The backdrop is a castle in the country side of Yorkshire, dating back to the Wars of the Roses, which comes with a ghost garbed in the costume of the days of the Merry Monarch and the unresolved death of the previous owner, Sir Roger Grainer – stabbed in the library with a poison smeared, Hindu dagger. Sir Roger had stocks in the ruby mines in Burma and applied this wealth to fill Twin Turrets with a collection of Hindu curios and idols. Statues of foreign deities line the hallways and the neighborhood has recently been plagued with burglaries reputedly done by the spectral cavalier of the castle, wrestled free from the gibbet cage to plunder once again.

Twin Turrets can be regarded as a problem on the market and not a property that can be easily foisted on a proper, English lady. However, it's Miss Egerton who snatches the lease from under the noose of Prince Kassim Bardai and even matched the outrageous sum he was willing to pay for it. Miss Egerton wants the place for the summer to couple her nephew, Maxwell "Max" Egerton, but he has plans of his own and they involve another woman. And, somehow, Max is acquainted with Bardai, who never stopped pressuring his aunt to hand over the lease, but manages to secure an invitation for the prince.

Meanwhile, at Twin Turrets, statues of Eastern idols are toppled from their base in the dark of the night and a friend of the Egertons, Lord Reginald Borrowdean, watches how the events and cross-relationships culminates in another murder committed in the library – while a fancy dress party was in progress. On the surface, the motive of the murder appears to have been the possession of the Azra-El-Kab ruby, a ball of fiery red fire, which was stolen from the body and the red cavalier had been seen at the scene of the crime, but they also discovered a piece of spangled dress clasped in the hand of the victim. There's much to do about who locked and unlocked the library door, and when, and who was possession of a spare key, but there's hardly any ingenuity about it and painfully lays bare how overwritten the story and outdrawn the plot are. The chapters covering the inquest and the explanation seemed to never come to an end. I still feel like I haven't quite got there yet.

The Red Cavalier didn't profit elsewhere, either, because the setting with its homegrown legend furbishes the story with the same amount of ghostly, suspenseful atmosphere as a science lecture hall and Locke also failed to capitalize in the characters department. There was an interesting contrast between the English and East Indian characters, and their views on their inter/national "ties," but it never went beyond mere racism. Locke might as well have gone all the way and called the book Dark Are the Moors. It fits the setting, color-theme titles and, you know, the racism. 

By the time (well into the story) Borrowdean calls in a private detective from London, a "young woman professionally known as Mercedes Quero" who build herself a "reputation as a solver of unsolvable mysteries," it's too late to safe the book. Quero showing-off her cleverness and dexterity with a tiny pocket revolver falls horribly flat and the overdrawn explanation, euphemistically entitled "Gathering Up the Thread," didn't do much help either. Nor did surprise twist. Long story short, the premise was better than the end product.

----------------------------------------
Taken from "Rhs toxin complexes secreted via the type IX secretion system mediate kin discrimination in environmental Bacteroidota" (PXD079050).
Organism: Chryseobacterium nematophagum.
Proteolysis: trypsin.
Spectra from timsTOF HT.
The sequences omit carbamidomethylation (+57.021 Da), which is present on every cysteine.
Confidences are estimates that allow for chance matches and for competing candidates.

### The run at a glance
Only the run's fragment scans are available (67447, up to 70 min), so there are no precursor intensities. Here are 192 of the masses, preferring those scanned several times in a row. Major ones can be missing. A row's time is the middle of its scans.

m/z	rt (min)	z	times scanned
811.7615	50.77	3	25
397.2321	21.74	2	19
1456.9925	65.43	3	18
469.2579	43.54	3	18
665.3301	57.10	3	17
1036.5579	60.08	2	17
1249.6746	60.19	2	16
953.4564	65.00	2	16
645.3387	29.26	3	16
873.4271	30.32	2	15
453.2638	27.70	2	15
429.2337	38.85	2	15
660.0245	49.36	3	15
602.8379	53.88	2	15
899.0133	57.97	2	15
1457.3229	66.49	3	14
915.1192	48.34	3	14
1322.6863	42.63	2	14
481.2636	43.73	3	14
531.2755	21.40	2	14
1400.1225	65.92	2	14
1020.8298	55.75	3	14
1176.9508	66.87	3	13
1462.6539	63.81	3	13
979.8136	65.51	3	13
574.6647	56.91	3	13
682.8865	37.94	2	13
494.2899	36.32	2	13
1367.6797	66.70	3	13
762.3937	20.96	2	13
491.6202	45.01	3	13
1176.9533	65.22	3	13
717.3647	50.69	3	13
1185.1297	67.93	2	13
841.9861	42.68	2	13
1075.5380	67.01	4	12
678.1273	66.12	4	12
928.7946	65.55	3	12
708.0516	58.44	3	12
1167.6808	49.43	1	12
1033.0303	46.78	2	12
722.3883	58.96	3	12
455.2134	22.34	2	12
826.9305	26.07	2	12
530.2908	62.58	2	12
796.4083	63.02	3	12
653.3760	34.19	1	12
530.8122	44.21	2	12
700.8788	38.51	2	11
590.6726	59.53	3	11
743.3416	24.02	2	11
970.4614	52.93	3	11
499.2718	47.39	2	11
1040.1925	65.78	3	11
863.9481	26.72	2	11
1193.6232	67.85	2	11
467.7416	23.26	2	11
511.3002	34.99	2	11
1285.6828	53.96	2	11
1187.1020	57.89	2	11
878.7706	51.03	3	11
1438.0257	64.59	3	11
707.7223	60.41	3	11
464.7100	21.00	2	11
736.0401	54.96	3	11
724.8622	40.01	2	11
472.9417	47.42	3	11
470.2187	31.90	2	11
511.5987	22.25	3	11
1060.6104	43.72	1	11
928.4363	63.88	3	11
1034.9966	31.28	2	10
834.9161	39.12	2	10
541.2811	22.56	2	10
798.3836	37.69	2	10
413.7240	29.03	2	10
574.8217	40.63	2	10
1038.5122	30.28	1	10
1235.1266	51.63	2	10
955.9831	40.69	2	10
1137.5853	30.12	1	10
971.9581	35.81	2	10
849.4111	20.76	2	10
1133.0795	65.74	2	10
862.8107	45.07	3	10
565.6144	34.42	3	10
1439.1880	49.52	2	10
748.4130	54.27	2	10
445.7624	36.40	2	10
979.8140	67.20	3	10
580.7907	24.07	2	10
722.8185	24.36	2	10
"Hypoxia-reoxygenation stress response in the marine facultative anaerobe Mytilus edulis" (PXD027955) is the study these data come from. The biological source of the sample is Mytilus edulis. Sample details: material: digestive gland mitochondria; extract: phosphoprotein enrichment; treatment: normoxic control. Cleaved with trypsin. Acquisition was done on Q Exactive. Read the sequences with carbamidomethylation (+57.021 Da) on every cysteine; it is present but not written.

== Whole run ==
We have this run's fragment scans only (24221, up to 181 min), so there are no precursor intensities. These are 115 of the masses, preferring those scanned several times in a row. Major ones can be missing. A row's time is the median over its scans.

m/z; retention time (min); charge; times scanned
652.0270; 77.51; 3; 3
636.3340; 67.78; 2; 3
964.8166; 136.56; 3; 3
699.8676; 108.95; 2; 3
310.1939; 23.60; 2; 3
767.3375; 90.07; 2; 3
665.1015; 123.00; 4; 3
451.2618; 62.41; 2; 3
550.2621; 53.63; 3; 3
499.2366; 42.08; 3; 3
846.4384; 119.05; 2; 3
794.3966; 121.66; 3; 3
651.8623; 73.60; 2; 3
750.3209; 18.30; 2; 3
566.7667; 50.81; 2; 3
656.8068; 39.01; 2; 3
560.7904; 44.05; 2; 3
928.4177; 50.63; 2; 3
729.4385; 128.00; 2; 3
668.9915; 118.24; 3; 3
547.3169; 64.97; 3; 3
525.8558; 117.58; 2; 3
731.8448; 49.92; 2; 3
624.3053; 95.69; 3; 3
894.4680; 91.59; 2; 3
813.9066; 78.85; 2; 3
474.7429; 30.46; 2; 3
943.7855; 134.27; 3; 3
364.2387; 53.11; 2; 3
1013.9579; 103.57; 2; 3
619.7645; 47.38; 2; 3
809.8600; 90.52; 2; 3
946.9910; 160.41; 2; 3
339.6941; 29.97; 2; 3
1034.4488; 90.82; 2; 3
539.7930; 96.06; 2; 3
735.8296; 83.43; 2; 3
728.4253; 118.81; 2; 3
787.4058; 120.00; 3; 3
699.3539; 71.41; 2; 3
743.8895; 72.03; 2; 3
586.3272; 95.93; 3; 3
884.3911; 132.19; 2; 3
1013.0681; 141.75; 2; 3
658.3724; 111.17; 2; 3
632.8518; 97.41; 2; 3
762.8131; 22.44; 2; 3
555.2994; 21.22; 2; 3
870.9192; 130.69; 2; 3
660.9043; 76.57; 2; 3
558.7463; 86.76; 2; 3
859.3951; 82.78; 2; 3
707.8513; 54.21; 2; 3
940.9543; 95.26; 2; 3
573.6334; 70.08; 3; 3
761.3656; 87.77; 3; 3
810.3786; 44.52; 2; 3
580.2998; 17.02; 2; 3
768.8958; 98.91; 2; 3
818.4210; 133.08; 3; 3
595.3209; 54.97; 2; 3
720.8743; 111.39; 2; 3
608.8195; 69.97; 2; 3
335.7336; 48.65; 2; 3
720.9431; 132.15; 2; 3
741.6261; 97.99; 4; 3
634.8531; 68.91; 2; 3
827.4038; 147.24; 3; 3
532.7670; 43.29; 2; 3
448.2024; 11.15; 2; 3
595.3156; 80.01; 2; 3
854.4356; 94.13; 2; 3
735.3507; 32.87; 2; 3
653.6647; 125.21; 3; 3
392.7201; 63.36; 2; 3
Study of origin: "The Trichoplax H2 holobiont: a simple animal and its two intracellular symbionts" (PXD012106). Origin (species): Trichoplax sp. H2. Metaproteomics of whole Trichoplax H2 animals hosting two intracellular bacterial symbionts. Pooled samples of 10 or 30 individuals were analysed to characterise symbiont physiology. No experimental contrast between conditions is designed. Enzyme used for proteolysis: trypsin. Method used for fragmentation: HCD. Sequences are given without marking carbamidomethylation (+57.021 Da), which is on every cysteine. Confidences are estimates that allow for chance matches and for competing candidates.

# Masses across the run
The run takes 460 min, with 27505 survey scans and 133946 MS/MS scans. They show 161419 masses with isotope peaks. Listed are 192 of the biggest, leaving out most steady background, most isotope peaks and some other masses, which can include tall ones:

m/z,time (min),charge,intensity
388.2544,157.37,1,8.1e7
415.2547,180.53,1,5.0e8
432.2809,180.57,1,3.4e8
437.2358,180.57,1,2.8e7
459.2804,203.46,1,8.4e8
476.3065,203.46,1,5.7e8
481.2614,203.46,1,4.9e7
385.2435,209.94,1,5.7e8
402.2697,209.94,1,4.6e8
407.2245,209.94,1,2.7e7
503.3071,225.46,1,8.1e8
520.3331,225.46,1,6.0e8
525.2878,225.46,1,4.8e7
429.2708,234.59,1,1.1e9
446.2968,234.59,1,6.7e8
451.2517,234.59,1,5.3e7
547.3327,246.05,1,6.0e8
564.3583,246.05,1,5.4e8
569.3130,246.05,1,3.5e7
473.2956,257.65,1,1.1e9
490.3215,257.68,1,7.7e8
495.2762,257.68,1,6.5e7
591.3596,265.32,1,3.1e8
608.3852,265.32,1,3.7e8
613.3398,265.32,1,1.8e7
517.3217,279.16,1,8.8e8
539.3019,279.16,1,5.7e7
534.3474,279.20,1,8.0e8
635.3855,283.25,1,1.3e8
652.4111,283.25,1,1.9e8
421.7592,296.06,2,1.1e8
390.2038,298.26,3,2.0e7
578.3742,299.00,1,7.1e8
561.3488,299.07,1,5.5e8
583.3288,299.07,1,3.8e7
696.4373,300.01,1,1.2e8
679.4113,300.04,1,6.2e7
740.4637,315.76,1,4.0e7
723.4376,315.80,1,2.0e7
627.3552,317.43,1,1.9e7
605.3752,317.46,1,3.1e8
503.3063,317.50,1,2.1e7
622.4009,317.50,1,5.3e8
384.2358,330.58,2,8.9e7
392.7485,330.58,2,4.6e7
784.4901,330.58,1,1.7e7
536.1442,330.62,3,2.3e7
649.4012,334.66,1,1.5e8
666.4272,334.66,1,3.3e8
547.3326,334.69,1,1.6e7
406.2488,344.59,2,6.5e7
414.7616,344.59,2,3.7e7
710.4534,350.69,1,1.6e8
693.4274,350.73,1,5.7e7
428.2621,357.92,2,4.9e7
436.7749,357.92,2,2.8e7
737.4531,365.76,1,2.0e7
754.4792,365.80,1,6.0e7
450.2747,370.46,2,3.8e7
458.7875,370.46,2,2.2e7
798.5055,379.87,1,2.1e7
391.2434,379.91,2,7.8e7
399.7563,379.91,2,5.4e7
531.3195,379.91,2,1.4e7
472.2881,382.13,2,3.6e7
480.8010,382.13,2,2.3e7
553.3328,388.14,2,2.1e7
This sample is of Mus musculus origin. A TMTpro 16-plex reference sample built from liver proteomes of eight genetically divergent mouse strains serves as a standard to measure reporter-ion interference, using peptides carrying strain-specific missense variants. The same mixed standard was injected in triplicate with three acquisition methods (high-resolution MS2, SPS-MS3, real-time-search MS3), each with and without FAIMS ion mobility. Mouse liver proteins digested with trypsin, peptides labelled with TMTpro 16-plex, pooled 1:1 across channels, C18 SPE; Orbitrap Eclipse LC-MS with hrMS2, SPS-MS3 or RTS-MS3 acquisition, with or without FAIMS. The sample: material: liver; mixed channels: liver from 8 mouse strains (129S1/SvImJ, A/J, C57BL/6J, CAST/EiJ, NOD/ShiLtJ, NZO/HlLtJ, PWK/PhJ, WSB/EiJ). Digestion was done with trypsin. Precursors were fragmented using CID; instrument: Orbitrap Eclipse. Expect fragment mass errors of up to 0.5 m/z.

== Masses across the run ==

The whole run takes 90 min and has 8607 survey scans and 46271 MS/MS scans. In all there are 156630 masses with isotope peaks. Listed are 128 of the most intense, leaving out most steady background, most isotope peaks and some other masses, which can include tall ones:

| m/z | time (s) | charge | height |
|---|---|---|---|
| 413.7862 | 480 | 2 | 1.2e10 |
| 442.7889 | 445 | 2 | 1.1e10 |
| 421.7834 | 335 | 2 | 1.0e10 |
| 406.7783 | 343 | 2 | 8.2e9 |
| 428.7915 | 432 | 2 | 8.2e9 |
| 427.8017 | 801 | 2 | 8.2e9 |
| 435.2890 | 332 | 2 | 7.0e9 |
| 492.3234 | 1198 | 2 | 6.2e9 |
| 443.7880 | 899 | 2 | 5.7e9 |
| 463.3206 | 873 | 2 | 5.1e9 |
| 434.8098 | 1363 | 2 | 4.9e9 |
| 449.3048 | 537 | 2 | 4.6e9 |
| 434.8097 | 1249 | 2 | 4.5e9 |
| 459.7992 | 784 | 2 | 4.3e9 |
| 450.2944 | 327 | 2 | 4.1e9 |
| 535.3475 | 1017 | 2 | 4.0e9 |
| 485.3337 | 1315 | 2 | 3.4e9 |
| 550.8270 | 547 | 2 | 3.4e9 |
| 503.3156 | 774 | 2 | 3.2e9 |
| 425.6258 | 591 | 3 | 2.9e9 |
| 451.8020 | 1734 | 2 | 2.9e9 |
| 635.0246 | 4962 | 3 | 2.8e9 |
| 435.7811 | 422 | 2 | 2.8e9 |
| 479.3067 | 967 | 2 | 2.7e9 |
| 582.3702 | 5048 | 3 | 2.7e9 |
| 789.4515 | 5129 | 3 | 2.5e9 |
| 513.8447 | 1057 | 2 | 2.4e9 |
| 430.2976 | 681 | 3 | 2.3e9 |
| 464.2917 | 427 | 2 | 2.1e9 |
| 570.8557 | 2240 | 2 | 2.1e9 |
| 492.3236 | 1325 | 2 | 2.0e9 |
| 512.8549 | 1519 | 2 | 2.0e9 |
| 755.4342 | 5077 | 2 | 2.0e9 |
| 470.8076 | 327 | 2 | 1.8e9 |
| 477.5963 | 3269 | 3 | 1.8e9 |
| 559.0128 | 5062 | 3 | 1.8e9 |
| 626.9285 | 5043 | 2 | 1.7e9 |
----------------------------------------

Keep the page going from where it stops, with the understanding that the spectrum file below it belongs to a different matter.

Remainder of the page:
Well, that could've been a great post, if you could measure greatness in a hack review by hack reviewing an extremely hacky mystery novel. Anyhow, I hope to be back after Christmas with a more jolly review and I'll probably be returning to more regularly to some modern mystery writers. Any locked room mysteries? Well, that's a possibility. Sure, sure. Let's wait and see. And in meantime, I hope you have a merry what-ever-it's you happen to be celebrating around this time of the year. 


True Crime: A Journey Back in Time

"Men are foolish, are they not, Mademoiselle? To eat, to drink, to breathe the good air, it is a very pleasant thing, Mademoiselle. One is foolish to leave all that simply because one has no money — or because the heart aches. L’amour, it causes many fatalities, does it not?"
- Hercule Poirot (Agatha Christie's The Mystery of the Blue Train, 1928)
On New Year's Eve, 1921, a steam locomotive pulling an express train makes a stopover at Amsterdam Central Station and Mr. Jacques Wijsman, a promising young lawyer celebrating his thirty-second birthday and on his way to mark the turn of the year with his parents, boards the train – occupying a warm, first-class compartment. An hour later, they arrive at station Hollands Spoor, Den Haag (The Hague), where a female passenger makes a gruesome discovery. Mr. Wijsman lies on the floor of the compartment, partially covered with his overcoat, shot three times in the elbow, shoulder and chest.

J. Wijsman
This is not a sketchy premise of yet another obscure, untranslated detective story set aboard a train, but the curtain-raiser in an illustrious murder case I first read about in A.C.Baantjer's true-crime book Doden spreken niet: veertig onopgeloste moorden (The Dead Don't Speak: Forty Unsolved Murders, 1966). There are aspects to Mr. Wijsman's murder, professional and personal, which I can only describe as food for mystery writers and even gave raise to a bone-fide conspiracy theory. Yes, I have a possible solution tucked away at the ending. It's classic.